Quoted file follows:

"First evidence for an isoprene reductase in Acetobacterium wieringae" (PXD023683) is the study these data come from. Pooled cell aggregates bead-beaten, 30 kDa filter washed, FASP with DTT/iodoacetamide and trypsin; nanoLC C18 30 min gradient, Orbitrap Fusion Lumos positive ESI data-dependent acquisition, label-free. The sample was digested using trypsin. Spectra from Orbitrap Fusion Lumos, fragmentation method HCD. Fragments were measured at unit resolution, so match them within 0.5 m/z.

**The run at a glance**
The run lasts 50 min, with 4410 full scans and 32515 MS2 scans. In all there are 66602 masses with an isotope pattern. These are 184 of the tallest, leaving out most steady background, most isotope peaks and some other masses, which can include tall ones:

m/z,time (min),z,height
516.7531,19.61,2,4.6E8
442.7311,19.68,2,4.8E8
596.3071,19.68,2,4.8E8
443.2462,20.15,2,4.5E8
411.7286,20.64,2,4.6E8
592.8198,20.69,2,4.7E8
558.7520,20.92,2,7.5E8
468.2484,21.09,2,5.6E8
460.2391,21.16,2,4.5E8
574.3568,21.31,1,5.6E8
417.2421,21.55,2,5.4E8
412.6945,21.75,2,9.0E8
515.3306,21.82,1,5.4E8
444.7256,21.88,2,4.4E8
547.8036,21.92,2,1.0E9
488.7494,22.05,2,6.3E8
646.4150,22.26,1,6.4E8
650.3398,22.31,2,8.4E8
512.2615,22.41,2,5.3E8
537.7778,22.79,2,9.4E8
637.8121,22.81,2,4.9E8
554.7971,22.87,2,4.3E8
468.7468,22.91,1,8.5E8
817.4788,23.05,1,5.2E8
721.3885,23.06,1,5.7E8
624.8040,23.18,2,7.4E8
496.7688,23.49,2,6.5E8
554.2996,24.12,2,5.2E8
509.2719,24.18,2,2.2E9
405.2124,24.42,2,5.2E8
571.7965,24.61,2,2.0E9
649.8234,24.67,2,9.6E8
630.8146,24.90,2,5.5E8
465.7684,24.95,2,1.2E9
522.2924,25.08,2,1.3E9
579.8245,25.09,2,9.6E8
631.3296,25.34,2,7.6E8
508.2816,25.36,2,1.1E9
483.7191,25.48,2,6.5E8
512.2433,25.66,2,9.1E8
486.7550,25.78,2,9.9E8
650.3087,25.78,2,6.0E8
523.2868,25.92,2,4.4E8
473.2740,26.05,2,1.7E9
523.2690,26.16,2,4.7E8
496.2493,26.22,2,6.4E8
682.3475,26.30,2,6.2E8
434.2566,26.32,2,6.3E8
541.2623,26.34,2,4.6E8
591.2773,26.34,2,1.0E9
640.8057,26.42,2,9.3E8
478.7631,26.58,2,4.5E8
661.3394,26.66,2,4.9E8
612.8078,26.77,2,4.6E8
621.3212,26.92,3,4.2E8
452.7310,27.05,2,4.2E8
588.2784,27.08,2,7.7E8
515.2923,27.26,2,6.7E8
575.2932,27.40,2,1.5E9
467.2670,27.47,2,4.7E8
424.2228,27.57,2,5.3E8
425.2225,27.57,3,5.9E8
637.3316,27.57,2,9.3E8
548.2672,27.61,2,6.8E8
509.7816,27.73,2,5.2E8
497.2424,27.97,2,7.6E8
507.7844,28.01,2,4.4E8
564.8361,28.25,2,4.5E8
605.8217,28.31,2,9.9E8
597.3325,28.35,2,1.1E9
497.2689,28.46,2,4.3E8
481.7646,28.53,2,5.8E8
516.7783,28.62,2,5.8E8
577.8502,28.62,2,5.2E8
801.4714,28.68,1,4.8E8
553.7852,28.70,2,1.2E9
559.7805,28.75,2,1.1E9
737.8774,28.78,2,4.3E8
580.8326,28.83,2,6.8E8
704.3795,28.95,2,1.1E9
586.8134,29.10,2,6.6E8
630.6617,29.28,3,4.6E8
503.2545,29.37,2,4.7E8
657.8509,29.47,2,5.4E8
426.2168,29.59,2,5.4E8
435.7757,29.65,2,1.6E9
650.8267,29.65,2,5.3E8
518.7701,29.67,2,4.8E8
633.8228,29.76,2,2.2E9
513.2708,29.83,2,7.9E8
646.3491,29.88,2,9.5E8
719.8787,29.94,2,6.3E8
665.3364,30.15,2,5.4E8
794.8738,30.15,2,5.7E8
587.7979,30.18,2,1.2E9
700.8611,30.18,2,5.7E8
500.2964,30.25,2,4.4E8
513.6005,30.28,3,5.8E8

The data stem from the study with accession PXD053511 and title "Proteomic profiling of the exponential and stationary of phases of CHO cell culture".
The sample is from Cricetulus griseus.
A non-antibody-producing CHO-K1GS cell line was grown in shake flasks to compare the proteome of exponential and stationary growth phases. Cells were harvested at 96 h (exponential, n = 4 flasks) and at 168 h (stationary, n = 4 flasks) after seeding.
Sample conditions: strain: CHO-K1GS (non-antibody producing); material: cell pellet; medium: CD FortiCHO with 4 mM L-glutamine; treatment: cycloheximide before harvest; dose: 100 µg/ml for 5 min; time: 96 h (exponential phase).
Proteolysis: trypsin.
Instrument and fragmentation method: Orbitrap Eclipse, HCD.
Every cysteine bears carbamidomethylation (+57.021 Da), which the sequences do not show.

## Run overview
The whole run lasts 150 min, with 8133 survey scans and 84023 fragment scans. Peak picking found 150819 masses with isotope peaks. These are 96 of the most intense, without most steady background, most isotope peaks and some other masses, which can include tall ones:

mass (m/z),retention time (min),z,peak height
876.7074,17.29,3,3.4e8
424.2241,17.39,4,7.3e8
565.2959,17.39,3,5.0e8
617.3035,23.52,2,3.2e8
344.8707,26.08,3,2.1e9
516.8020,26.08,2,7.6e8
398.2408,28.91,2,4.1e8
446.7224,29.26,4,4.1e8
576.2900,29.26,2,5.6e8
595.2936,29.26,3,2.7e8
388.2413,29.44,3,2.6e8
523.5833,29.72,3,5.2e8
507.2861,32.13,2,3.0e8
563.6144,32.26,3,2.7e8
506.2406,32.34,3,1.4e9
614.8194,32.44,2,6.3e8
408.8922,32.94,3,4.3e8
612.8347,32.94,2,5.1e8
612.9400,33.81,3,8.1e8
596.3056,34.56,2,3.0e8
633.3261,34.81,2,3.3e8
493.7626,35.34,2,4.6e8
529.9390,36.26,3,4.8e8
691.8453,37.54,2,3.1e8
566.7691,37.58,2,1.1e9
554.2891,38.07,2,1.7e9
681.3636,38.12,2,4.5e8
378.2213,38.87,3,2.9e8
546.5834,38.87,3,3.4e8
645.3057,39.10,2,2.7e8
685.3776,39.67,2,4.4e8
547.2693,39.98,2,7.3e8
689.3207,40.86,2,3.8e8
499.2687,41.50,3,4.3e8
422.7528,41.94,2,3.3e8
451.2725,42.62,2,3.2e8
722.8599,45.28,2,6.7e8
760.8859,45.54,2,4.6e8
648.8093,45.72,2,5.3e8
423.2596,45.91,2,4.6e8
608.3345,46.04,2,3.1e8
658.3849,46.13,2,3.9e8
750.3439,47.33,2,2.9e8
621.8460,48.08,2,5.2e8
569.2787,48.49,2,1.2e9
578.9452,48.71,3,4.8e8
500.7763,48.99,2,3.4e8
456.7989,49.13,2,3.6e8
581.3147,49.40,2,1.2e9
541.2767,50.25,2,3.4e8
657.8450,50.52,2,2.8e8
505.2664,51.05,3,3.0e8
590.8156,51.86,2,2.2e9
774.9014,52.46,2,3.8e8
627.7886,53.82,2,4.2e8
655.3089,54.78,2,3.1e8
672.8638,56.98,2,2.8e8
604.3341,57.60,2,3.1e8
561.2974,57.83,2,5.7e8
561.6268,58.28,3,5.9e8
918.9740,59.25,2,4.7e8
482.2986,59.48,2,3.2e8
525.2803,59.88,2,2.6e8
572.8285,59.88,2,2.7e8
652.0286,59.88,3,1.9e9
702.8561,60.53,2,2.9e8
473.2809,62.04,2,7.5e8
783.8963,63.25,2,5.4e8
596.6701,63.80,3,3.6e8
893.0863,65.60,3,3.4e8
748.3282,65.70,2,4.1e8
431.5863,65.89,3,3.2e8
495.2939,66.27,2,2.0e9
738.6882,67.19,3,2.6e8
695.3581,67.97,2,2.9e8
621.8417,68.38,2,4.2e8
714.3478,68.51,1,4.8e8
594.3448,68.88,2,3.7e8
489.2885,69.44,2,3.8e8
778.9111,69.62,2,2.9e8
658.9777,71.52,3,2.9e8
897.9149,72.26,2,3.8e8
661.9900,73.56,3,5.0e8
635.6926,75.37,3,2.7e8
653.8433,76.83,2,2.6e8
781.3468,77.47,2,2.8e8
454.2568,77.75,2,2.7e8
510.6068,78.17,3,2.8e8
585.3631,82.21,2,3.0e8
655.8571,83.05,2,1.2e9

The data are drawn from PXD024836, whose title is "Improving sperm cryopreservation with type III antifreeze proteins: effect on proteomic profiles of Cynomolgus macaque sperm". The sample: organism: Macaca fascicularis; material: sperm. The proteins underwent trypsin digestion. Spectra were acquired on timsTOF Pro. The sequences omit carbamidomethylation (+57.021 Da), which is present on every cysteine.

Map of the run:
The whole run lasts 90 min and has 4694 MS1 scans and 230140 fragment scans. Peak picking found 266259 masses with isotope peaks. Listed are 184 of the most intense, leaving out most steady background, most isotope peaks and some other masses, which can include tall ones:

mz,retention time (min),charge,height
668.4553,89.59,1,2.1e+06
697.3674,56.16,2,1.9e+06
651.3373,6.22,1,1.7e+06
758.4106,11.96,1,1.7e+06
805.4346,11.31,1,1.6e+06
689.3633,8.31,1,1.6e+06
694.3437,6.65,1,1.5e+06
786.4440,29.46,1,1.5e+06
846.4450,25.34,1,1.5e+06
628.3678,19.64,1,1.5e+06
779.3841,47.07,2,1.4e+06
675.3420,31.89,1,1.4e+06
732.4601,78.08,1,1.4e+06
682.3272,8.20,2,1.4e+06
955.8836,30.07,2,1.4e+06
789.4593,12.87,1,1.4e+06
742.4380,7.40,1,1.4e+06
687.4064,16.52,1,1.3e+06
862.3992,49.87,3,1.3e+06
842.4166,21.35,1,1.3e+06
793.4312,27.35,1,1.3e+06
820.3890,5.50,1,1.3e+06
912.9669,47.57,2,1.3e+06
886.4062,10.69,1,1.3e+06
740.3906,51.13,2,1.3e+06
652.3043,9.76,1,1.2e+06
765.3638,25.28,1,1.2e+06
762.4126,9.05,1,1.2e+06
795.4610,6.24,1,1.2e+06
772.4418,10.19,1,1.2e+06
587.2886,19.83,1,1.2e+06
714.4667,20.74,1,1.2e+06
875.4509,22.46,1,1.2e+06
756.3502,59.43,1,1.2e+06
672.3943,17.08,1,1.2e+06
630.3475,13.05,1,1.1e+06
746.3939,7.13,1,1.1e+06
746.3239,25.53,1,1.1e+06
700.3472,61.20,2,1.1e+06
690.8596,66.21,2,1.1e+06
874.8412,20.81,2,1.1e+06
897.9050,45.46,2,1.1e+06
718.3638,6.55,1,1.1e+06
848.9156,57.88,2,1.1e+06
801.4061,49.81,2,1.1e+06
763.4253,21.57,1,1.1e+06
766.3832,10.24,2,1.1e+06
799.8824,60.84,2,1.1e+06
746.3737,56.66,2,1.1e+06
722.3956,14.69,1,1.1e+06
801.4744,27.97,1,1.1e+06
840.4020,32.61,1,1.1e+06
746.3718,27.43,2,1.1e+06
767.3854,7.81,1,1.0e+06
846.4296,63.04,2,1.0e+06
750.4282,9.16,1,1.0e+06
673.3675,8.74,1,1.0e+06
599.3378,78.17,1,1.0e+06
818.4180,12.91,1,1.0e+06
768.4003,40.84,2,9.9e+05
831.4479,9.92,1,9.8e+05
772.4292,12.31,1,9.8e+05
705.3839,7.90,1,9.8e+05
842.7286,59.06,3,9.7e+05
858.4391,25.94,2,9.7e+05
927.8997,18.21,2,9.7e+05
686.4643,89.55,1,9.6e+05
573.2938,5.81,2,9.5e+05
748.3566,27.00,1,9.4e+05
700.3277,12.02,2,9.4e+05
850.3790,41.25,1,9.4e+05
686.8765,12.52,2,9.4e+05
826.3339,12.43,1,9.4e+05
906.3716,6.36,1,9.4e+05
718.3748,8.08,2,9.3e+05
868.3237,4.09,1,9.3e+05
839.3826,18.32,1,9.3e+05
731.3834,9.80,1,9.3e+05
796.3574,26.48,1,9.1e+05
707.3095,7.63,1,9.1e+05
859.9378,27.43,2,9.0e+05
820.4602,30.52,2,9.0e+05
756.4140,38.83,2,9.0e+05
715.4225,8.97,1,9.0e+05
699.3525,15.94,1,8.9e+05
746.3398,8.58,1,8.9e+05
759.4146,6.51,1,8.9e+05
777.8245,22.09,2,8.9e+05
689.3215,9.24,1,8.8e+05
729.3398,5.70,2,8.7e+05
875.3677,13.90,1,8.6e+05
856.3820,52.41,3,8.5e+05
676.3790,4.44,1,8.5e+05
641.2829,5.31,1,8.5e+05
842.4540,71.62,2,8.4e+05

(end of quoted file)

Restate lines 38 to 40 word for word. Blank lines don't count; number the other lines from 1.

465.7684,24.95,2,1.2E9
522.2924,25.08,2,1.3E9
579.8245,25.09,2,9.6E8